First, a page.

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Thread: Getting Sick while Sheep Hunting

  1. #1
    Member kahahawai's Avatar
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    Default Getting Sick while Sheep Hunting

    Sheephunters, this has been lurking behind my mind, and it would be just my luck to get real sick while I'm sheep hunting, but aside from taking the usual tylenol or aspirin, do you guys take any super anti-biotics with you just incase?? hate to scratch a hunt over a flu or something more severe.

  2. #2
    Member AlaskaTrueAdventure's Avatar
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    Default 1st Aid

    For both my personal and professional backpack hunts....
    For minor stuff I carry only a tiny first aid kit and some duct tape.
    For anything major I now have a Iridium satellite phone.

    On my guided float hunts I have a substantial first aid kit, classroom training equivalent to that of a ski patroller....but, frankly, only limited field experiences.

    ?What type of field emergencies have you experienced?...topic for a new thread...

    Dennis
    AKTAGS

  3. #3
    Member ripnlip's Avatar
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    Default may be common sense but...

    I always try to take multivitamins with just to keep up the immune system while out.

    Also, I like to bring Emergen-C packets to put in the water bottles. They come in some decent flavors and help bump ya up.

  4. #4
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    Default Anti Diarrhea Tablets!

    I learned how important Anti Diarrhea tablets could be on a sheep hunt a couple years ago when I did not bring any. I was 15 miles in on a solo trip and the day after I got my sheep the weather went to **** and so did I. I had a severe case of diarrhea were every 30-45 minutes I was letting it fly. So between trying to keep my tent secure in the 30+ MPH wind and rain, fleshing the sheep cape, and running out of TP it was definitely a character building experience. This lasted about a 1.5 days and was a tuff lesson learned.

  5. #5

    Default Getting Sick

    I am prone to occasional kidney stones, so my biggest fear is that I'll get one lodged in the pipes while out on a hunt. It hasn't happened yet, knock on wood. In case though, I carry some prescription painkillers and some meds called flow-max. I think the flo-Max is for prostate problems, but it also "opens" things up so I could pass a stone easier if I had one. Important to stay well hydrated too.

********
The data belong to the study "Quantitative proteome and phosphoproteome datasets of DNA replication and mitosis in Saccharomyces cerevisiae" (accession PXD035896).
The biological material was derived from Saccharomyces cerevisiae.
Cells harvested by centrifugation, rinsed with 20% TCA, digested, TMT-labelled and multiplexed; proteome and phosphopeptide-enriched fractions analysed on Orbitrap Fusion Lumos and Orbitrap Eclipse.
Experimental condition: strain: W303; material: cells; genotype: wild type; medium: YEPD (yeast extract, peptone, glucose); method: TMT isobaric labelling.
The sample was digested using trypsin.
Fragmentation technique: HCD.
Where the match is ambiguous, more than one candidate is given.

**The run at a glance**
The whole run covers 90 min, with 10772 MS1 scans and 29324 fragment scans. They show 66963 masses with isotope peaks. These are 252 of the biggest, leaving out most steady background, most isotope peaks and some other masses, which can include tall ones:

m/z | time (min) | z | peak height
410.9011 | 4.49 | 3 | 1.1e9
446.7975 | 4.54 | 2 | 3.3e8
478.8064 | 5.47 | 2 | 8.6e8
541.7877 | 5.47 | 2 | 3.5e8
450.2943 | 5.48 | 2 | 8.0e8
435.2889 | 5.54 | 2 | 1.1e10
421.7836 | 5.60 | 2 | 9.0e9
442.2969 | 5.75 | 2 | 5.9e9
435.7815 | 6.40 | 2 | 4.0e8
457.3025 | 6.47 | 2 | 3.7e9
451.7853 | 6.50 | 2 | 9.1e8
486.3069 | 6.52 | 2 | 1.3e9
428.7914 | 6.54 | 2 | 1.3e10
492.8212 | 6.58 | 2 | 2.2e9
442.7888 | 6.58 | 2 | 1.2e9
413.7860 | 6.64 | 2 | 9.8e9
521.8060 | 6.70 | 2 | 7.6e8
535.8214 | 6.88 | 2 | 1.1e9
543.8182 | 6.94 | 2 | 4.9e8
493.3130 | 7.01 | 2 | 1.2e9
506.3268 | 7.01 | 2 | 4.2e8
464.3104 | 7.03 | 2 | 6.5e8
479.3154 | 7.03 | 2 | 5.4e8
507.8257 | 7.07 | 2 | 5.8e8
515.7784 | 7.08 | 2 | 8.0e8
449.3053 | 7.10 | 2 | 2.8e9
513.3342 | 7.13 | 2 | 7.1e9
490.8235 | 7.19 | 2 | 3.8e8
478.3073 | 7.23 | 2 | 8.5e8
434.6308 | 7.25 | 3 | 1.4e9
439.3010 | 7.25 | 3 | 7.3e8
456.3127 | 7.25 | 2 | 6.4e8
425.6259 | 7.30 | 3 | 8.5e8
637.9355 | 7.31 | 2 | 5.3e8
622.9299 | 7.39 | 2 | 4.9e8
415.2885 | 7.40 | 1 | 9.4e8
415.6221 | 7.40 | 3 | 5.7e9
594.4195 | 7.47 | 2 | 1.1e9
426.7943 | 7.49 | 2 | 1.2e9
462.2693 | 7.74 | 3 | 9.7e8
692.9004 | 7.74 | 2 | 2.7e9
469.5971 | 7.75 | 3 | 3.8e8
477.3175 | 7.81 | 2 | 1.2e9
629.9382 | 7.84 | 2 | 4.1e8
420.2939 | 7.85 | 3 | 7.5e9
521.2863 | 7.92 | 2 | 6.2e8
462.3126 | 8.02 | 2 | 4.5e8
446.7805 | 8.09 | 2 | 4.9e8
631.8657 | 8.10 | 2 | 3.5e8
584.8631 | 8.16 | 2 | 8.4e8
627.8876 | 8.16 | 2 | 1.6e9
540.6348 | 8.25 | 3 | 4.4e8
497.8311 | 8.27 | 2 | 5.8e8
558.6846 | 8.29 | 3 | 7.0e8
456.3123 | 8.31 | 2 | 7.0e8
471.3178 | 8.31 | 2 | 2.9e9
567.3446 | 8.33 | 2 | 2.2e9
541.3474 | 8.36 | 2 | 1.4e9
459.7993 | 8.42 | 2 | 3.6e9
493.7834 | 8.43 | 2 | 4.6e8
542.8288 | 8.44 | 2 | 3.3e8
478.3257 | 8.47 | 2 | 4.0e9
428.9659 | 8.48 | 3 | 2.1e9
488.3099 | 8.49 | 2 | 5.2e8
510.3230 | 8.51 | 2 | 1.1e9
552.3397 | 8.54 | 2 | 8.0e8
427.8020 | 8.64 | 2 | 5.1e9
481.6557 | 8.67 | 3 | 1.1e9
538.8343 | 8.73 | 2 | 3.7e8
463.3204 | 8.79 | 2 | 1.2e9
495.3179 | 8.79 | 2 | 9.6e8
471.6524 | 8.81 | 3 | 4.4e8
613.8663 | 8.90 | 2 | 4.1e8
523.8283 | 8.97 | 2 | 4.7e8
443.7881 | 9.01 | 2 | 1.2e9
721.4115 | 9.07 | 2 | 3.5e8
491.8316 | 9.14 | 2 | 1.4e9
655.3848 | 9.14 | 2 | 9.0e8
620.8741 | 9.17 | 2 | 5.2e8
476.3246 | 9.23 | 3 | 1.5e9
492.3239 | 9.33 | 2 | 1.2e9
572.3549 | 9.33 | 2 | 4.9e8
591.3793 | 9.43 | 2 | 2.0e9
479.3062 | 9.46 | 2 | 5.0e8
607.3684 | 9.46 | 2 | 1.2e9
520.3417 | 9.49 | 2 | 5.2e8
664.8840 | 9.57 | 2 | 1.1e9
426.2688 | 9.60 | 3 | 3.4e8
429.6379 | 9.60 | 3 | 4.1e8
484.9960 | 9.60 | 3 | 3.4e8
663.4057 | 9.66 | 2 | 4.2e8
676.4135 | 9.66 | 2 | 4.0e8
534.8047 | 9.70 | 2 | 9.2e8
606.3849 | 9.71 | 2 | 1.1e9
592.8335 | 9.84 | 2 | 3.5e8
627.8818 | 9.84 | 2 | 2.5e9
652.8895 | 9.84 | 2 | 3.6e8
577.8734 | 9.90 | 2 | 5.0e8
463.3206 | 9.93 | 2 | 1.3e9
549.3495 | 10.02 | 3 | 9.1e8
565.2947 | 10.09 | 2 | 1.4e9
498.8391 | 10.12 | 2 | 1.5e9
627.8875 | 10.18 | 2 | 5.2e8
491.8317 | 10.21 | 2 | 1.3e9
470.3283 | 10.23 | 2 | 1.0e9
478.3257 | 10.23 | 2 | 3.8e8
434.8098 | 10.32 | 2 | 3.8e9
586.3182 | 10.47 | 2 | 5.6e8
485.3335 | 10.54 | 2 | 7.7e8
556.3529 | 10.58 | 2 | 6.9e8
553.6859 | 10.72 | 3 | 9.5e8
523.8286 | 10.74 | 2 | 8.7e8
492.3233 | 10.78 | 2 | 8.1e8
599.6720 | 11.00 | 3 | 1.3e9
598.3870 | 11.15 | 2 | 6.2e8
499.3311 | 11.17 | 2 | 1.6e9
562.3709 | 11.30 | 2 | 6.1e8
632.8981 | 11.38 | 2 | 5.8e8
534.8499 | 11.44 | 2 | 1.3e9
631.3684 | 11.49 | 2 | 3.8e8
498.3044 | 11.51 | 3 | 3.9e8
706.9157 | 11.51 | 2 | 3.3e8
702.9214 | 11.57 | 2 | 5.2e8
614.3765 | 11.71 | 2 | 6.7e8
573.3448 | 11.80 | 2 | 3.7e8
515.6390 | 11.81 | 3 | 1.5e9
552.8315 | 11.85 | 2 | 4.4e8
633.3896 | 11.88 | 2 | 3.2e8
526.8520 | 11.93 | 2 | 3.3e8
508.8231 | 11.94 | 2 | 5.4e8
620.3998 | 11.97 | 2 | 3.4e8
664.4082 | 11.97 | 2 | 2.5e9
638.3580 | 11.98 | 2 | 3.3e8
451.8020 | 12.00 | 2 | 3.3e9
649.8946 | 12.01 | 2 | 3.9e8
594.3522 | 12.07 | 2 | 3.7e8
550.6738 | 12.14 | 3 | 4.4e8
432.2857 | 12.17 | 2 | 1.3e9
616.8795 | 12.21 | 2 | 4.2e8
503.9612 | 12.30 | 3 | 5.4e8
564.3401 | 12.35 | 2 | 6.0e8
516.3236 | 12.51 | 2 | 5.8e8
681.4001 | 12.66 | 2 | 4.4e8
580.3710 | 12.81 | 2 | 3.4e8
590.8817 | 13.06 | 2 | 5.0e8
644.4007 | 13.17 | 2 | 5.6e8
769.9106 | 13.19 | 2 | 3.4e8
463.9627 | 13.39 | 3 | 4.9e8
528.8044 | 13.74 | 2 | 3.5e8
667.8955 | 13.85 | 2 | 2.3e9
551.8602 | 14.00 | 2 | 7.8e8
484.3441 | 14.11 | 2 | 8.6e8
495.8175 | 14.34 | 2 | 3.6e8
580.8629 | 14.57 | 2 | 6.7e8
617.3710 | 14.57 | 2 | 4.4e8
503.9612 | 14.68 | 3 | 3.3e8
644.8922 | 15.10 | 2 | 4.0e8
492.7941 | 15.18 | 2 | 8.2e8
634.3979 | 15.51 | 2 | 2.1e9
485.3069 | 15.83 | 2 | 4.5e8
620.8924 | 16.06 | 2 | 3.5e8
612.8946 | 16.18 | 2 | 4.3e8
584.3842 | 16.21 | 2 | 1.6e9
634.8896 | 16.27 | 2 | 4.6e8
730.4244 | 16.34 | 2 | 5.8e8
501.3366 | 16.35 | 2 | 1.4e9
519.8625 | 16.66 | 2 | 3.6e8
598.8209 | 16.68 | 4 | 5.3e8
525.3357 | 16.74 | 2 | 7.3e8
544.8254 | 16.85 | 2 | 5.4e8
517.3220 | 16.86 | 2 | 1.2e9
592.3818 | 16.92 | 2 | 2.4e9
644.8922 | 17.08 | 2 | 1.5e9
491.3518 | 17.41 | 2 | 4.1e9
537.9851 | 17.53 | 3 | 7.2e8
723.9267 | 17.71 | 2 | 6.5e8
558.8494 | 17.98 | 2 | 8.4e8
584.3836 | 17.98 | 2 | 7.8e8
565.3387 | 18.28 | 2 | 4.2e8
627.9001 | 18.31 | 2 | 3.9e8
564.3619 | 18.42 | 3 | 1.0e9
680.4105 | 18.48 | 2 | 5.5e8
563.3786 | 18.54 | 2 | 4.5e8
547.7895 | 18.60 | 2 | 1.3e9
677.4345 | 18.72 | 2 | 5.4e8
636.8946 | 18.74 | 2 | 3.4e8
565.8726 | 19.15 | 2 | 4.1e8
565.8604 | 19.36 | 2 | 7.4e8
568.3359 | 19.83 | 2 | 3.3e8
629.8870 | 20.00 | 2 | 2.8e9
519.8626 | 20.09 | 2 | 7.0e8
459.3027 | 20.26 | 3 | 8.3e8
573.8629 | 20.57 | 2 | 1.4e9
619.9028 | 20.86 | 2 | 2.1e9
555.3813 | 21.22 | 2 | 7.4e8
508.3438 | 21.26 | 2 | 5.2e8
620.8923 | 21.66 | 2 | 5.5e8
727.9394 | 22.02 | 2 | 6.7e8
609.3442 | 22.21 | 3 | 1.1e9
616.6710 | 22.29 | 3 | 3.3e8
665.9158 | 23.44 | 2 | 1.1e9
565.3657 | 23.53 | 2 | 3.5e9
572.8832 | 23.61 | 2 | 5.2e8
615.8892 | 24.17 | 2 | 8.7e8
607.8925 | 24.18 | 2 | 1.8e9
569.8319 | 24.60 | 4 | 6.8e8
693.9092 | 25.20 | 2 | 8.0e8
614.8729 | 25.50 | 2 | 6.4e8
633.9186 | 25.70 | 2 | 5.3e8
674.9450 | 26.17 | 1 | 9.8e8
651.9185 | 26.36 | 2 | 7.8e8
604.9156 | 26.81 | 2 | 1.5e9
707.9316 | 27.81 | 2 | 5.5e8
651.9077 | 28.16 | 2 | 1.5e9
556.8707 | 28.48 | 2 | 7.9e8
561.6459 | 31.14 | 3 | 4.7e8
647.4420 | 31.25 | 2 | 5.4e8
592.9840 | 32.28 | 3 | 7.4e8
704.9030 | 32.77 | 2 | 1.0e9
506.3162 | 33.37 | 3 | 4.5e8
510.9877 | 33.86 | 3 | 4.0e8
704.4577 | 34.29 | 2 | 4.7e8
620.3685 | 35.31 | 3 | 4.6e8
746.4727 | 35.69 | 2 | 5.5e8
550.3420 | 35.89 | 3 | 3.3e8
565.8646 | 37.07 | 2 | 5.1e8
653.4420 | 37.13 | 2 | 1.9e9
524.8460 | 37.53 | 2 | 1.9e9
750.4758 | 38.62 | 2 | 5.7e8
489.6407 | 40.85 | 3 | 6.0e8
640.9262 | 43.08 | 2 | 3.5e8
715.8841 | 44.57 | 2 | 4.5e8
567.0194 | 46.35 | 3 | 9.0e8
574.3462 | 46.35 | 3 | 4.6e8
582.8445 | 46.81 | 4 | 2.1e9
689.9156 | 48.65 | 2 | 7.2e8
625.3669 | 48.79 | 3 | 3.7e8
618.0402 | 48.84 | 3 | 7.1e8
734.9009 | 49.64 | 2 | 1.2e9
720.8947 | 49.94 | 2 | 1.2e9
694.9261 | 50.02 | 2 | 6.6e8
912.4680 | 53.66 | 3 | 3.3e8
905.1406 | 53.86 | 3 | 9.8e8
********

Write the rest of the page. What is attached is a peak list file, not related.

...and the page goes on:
I've never been ill on a sheep hunt, I think if you are healthy going in, there's not a lot of risk to catch something because of the limited exposure to people and germs. Could happen though, a couple pepto pills probably isn't a bad idea.

  6. #6

    Default surely some

    rolaids or tums and some athletic tape. Usually have a bottle of advil along. I am throwing in a bottle of super glue now as you can super glue cuts shut pretty good. Then what AkTrue said, iridium sat phone for if something crazy happened.

  7. #7
    Member AKDoug's Avatar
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    Default

    I had "walking" pnuemonia on my moose trip in '06. I knew I was sick before I flew in, but I had an out of state friend on his first moose hunt so I couldn't beg off. What a mistake. We got his moose and thank god it was only 600' from camp. After that I had no interest in anything other than sleeping. The problem is most viral infections really can't be treated by anything other than rest and lots of liquids. There is very little that anti-biotics can help in getting rid of a sickness, but they are great to stave off infections. I carry Tums, some anti-diarhea meds, Tylenol, and Advil. That's about it.

  8. #8

    Default Some useful info

    Here is a link to a posting I made under the under the Outdoor Gear section awhile back when the discussion was in reference to water purification/filters:
    http://forums.outdoorsdirectory.com/...1&postcount=26

    Might be of some use to you--I have the same concerns when hunting because I solo hunt a lot.

  9. #9
    Member shphtr's Avatar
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    Default

    I would suggest careful thought go into any pharmaceuticals that one might take on a hunt other than over the counter medications and preferably not take anything that has not been taken by that same person previously.....Murphy's Law!

  10. #10
    Member martentrapper's Avatar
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    Default

    Used to spend the winter out solo. Trapping. Doctor recommended tylenol with codeine as emergency pain killer. Sheep hunting would seem a likely place to get a serious injury needing pain killers.
    I can't help being a lazy, dumb, weekend warrior.......I have a JOB!
    I have less friends now!!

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    Default